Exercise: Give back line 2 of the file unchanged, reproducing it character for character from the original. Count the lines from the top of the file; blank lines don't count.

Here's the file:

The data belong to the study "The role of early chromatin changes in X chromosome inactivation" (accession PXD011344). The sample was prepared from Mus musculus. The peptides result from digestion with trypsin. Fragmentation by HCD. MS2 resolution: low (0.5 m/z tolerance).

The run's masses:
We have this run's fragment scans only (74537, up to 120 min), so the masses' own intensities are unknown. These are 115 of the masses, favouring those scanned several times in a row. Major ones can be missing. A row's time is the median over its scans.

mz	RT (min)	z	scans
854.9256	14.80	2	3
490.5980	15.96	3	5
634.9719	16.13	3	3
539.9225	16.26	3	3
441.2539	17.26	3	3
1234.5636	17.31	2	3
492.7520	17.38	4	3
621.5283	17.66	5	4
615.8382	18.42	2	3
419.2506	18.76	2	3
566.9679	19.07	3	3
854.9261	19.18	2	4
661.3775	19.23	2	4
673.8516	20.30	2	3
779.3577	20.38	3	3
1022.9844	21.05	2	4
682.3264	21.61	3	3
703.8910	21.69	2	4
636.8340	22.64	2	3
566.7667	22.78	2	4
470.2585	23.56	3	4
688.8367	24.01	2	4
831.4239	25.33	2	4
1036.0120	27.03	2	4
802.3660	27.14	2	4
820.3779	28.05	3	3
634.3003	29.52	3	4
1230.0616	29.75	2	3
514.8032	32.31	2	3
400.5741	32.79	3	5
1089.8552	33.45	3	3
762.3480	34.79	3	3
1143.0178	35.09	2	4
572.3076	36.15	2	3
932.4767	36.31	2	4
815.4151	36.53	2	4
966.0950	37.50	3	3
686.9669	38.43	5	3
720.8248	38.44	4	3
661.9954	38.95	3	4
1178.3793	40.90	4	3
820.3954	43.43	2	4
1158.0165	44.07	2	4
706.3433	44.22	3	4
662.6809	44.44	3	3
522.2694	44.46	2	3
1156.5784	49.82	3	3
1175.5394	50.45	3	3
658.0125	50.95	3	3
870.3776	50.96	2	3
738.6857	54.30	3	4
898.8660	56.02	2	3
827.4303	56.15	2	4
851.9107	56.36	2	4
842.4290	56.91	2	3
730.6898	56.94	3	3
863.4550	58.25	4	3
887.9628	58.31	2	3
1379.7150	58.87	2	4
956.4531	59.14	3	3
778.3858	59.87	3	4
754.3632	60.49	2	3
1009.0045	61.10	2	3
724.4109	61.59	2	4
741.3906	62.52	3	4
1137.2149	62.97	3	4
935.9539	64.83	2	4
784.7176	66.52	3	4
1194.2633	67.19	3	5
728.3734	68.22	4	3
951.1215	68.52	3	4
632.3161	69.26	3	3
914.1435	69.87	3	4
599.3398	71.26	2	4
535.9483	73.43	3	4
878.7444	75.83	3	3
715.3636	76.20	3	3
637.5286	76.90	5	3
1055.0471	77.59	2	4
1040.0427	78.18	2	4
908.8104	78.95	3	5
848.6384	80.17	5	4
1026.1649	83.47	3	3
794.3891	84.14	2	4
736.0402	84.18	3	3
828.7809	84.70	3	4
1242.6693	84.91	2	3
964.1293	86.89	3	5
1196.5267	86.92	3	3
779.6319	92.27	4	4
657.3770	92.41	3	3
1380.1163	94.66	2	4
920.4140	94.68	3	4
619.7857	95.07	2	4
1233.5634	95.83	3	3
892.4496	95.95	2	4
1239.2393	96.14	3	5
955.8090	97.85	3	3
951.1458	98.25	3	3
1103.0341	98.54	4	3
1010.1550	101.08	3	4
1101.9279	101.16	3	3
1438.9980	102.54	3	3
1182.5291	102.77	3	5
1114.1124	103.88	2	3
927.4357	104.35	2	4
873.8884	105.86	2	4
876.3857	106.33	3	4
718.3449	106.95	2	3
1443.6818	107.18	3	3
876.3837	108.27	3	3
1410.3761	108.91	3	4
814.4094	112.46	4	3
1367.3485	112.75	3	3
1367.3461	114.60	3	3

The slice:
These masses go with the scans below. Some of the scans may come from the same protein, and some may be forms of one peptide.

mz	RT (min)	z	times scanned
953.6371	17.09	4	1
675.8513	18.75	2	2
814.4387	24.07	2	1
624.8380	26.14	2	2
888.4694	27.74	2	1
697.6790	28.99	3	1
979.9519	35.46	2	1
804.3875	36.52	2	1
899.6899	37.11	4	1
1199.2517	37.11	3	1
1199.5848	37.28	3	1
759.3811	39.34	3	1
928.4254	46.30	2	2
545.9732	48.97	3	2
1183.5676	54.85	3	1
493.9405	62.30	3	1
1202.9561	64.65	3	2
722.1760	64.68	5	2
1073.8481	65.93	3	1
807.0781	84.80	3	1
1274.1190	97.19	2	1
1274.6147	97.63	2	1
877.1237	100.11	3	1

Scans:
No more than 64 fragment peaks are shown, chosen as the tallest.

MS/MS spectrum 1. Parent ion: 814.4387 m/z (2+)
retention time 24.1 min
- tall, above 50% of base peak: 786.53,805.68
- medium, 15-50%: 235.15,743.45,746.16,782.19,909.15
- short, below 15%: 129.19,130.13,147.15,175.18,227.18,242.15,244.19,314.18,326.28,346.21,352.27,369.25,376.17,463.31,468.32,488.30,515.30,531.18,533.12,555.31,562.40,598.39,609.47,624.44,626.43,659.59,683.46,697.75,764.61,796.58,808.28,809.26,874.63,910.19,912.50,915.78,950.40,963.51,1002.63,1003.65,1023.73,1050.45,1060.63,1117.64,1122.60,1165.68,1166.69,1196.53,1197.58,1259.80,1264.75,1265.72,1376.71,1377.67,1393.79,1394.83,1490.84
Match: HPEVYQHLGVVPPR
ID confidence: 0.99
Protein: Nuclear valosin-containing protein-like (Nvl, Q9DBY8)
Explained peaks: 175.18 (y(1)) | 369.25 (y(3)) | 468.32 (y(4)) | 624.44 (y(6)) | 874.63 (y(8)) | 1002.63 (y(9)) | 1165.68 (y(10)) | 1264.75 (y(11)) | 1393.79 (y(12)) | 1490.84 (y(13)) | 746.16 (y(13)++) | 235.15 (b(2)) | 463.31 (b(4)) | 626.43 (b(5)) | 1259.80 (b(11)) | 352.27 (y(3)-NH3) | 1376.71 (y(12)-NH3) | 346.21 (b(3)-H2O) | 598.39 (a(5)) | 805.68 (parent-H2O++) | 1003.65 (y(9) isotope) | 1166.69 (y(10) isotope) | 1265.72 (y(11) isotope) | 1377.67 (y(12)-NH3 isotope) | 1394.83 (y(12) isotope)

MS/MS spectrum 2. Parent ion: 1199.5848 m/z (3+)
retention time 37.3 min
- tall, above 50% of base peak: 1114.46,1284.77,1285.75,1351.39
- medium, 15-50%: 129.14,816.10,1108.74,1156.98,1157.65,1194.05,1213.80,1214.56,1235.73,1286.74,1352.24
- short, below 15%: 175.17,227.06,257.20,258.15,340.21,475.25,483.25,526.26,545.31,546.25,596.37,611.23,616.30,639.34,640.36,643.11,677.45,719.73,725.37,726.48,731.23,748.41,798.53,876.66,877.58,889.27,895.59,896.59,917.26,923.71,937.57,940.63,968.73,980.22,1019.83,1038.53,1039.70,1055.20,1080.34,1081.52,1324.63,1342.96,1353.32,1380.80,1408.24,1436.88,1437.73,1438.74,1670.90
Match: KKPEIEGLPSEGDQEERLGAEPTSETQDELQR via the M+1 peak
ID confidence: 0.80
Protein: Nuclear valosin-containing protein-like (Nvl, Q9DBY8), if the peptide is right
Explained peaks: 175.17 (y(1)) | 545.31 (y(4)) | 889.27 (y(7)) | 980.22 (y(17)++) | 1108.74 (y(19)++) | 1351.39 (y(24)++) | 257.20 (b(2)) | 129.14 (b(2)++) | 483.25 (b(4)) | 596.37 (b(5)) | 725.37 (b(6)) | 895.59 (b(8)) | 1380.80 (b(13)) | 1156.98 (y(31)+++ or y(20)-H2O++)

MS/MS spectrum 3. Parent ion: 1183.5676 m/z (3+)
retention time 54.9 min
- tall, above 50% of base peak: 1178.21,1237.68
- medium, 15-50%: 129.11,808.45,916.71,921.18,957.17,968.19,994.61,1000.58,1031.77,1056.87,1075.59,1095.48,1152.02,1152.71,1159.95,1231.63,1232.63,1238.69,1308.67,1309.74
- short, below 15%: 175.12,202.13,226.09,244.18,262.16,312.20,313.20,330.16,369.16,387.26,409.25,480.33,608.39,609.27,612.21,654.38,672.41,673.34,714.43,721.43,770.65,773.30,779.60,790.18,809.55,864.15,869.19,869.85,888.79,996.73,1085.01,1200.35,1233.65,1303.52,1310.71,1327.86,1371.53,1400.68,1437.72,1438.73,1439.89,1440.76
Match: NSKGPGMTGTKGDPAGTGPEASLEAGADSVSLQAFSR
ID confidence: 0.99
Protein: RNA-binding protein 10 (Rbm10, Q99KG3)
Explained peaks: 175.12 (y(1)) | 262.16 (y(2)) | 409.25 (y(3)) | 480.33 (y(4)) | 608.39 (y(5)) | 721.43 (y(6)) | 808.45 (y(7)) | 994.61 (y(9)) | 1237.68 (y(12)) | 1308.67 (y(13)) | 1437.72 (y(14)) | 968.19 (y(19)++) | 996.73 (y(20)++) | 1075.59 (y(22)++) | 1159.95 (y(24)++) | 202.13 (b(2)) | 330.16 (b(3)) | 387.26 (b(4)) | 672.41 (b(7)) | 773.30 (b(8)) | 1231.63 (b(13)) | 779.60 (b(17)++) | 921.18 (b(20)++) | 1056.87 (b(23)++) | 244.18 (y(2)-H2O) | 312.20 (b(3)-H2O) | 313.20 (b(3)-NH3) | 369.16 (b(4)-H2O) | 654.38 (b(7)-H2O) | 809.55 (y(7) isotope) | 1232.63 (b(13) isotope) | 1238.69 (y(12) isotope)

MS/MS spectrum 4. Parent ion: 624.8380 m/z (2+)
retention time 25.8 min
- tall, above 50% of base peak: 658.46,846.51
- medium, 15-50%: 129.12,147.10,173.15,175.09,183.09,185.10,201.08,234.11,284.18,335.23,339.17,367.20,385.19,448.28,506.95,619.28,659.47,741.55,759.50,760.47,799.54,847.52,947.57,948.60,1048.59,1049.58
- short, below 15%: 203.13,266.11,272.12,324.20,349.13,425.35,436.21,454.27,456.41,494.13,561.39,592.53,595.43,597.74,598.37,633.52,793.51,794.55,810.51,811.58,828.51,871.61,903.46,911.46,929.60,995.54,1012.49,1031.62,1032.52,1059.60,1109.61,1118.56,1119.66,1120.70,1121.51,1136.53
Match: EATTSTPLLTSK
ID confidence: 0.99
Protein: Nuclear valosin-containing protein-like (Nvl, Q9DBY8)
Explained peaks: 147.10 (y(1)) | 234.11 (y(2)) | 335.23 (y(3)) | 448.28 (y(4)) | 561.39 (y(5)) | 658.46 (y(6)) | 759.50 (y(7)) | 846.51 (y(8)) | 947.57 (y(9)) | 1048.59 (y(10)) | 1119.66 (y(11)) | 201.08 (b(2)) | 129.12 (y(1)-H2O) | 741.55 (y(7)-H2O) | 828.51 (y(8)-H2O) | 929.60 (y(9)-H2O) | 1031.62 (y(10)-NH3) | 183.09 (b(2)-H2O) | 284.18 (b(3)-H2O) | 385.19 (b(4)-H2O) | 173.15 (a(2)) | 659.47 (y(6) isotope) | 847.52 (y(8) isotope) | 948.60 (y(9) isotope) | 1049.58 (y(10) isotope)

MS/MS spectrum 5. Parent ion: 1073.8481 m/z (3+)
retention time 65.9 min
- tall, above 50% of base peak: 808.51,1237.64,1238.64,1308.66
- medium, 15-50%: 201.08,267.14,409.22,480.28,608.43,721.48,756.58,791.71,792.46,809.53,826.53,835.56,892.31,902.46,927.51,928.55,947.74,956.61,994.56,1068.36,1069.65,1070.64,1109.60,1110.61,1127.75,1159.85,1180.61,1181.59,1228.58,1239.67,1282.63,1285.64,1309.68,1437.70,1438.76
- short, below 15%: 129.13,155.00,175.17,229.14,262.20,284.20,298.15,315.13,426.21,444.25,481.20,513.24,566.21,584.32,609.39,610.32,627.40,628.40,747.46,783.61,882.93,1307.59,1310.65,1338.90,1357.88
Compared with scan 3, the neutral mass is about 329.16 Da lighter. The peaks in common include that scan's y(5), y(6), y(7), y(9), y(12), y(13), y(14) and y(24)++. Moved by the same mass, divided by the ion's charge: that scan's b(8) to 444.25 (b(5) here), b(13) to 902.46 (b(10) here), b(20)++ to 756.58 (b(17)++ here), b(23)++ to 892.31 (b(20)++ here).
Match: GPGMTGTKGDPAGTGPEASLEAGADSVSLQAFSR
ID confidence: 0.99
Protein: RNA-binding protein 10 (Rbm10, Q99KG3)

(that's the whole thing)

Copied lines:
The run's masses: